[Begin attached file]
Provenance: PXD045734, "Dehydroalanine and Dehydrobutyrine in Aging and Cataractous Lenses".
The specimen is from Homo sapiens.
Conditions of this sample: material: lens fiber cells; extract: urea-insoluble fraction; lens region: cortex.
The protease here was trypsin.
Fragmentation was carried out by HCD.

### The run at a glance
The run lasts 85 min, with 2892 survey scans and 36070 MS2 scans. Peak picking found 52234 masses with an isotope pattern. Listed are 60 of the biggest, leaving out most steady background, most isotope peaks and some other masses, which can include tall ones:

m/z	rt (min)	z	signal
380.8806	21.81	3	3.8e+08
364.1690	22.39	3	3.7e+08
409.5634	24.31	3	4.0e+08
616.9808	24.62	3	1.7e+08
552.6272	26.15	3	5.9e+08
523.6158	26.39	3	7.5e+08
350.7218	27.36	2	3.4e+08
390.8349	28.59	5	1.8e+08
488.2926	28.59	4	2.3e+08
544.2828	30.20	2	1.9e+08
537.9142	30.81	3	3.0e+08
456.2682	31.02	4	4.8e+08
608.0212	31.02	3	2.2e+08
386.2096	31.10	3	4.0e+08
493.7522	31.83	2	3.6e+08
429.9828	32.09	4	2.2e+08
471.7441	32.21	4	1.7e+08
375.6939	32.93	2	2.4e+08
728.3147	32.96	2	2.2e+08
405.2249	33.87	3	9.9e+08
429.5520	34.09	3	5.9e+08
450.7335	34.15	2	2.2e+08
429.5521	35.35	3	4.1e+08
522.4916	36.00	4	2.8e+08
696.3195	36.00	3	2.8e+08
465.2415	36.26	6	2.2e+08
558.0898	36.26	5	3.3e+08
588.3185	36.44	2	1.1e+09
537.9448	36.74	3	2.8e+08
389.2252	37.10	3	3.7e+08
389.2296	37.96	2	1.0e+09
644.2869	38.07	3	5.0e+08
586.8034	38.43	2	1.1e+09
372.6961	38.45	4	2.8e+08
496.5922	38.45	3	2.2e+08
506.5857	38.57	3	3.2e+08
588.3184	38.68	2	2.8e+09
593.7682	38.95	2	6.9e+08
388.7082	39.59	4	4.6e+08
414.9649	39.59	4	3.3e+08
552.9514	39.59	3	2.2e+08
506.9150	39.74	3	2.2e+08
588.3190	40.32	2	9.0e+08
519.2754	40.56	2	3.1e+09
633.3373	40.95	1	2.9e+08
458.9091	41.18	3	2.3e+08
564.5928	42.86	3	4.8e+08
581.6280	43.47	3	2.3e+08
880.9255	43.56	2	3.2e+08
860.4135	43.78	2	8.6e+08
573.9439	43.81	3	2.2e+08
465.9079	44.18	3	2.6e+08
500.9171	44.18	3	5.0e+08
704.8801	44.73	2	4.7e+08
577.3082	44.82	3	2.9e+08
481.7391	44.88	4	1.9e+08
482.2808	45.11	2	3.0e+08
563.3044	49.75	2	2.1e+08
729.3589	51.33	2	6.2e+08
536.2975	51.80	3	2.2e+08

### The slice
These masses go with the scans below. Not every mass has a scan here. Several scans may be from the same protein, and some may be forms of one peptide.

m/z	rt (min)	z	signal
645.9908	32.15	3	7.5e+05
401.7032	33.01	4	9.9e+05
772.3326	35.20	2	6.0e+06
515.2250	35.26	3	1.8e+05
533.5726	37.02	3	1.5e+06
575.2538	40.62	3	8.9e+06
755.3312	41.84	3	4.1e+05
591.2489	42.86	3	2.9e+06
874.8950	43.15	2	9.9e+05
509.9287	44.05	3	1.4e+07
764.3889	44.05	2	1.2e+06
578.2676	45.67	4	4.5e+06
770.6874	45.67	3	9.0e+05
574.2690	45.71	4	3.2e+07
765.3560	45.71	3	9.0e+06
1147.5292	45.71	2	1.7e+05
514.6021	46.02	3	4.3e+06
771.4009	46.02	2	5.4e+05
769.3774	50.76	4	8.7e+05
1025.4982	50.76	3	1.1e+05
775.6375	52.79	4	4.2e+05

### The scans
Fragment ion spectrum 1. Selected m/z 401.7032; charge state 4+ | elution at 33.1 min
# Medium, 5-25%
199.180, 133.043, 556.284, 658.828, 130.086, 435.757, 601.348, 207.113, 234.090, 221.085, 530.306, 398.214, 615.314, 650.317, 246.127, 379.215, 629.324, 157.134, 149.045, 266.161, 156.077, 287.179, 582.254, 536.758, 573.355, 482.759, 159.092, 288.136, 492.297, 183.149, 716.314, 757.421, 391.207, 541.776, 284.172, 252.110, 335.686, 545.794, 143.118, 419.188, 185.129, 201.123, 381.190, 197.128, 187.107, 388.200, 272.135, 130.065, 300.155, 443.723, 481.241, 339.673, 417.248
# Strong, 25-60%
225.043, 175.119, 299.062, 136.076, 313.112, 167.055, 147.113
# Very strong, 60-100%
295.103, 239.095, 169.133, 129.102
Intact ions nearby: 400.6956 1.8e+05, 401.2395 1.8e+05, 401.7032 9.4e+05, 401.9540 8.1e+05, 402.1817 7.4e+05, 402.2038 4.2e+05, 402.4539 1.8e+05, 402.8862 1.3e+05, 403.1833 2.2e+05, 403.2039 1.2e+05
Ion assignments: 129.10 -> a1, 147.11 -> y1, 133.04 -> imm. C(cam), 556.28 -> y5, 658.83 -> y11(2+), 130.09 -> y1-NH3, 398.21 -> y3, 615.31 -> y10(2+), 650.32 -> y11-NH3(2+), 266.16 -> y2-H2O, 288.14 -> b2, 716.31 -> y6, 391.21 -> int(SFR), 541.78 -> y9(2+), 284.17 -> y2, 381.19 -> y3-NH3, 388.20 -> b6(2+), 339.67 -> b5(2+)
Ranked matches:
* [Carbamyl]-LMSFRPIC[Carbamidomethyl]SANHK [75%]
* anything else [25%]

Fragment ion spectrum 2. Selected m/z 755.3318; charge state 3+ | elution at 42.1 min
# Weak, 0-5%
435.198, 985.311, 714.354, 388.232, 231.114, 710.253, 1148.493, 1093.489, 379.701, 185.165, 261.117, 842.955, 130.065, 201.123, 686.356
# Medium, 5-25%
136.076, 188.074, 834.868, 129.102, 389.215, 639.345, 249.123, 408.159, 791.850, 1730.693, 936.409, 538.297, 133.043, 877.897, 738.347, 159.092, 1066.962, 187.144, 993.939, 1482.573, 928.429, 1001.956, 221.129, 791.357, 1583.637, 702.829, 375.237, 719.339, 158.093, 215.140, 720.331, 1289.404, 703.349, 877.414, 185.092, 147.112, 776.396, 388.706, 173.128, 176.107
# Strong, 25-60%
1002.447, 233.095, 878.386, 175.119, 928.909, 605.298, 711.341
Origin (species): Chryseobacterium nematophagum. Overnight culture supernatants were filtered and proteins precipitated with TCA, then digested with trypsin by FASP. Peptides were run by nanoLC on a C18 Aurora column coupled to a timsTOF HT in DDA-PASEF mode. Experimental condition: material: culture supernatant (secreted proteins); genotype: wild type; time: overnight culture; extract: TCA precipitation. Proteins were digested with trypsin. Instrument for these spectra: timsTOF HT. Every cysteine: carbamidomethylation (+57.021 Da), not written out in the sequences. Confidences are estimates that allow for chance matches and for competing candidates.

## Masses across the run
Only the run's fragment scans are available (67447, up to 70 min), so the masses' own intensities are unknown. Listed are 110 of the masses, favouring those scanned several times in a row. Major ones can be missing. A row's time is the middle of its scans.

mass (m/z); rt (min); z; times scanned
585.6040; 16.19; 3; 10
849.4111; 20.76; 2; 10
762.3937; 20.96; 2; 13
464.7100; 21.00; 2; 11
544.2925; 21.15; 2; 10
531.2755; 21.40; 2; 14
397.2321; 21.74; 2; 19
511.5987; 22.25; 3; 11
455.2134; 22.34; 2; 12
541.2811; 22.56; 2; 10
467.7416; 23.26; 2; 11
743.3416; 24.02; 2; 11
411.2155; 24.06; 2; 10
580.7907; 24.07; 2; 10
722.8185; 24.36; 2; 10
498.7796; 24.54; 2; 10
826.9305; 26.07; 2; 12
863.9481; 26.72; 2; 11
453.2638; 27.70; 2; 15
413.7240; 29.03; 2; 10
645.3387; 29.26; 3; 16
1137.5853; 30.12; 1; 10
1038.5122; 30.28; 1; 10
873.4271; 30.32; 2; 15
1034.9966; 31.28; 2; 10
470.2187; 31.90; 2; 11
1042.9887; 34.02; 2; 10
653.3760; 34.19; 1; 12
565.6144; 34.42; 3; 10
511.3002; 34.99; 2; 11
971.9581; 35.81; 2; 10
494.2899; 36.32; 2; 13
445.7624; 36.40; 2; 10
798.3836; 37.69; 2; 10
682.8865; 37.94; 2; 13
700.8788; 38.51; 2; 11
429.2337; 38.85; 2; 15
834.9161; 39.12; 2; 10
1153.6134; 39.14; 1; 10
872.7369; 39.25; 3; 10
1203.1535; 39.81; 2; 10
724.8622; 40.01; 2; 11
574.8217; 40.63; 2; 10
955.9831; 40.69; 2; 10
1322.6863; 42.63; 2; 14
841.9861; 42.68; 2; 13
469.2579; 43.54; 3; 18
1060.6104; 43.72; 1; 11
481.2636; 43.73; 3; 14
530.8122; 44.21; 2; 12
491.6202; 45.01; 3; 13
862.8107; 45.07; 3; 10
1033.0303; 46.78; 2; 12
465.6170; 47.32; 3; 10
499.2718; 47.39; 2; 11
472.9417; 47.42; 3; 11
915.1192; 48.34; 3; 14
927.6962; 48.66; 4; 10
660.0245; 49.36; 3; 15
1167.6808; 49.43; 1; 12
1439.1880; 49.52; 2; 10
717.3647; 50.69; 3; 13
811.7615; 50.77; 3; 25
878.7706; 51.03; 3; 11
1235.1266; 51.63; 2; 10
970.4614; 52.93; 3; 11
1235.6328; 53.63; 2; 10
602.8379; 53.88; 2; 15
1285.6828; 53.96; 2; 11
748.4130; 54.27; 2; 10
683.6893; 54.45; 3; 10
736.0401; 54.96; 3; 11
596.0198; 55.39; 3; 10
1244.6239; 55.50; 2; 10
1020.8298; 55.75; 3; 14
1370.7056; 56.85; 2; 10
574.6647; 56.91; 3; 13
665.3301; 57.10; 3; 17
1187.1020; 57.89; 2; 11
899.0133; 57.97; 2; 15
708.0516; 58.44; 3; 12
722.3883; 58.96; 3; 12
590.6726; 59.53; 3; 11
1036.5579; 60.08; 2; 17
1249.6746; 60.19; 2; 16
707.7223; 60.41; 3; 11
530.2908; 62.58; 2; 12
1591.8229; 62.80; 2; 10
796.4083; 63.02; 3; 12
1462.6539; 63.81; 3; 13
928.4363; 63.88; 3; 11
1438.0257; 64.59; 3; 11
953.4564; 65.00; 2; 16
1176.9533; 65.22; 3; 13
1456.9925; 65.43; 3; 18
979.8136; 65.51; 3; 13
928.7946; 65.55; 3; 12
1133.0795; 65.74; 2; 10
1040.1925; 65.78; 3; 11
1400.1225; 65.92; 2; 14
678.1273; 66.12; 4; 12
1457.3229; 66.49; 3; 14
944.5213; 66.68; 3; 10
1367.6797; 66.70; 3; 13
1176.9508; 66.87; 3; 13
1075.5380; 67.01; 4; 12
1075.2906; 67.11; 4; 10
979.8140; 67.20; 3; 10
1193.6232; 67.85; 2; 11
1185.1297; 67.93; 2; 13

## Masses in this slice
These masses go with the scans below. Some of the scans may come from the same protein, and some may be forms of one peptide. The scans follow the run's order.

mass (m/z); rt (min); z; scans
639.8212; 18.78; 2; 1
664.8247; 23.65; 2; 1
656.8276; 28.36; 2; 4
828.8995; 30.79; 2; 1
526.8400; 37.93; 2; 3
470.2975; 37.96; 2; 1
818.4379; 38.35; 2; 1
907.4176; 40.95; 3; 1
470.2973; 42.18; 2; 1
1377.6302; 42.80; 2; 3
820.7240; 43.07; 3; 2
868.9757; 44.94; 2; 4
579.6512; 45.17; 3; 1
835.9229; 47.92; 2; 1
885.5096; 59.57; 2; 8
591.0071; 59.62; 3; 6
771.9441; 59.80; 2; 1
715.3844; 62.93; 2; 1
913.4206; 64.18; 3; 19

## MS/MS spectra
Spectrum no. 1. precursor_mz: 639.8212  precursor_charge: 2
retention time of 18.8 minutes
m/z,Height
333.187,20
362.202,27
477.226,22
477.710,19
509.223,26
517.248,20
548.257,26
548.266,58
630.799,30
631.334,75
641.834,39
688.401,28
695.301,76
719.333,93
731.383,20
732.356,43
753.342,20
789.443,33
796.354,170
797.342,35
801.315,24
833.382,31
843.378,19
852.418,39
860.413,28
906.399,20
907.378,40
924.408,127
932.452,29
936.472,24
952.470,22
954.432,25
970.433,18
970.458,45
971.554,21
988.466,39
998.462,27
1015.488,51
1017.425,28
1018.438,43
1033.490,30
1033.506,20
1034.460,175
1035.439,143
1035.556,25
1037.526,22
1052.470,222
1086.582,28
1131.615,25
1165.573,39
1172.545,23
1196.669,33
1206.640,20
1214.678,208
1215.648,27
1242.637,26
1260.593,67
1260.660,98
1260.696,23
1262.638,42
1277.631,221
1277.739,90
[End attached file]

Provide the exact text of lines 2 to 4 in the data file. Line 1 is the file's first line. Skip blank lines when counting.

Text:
The specimen is from Homo sapiens.
Conditions of this sample: material: lens fiber cells; extract: urea-insoluble fraction; lens region: cortex.
The protease here was trypsin.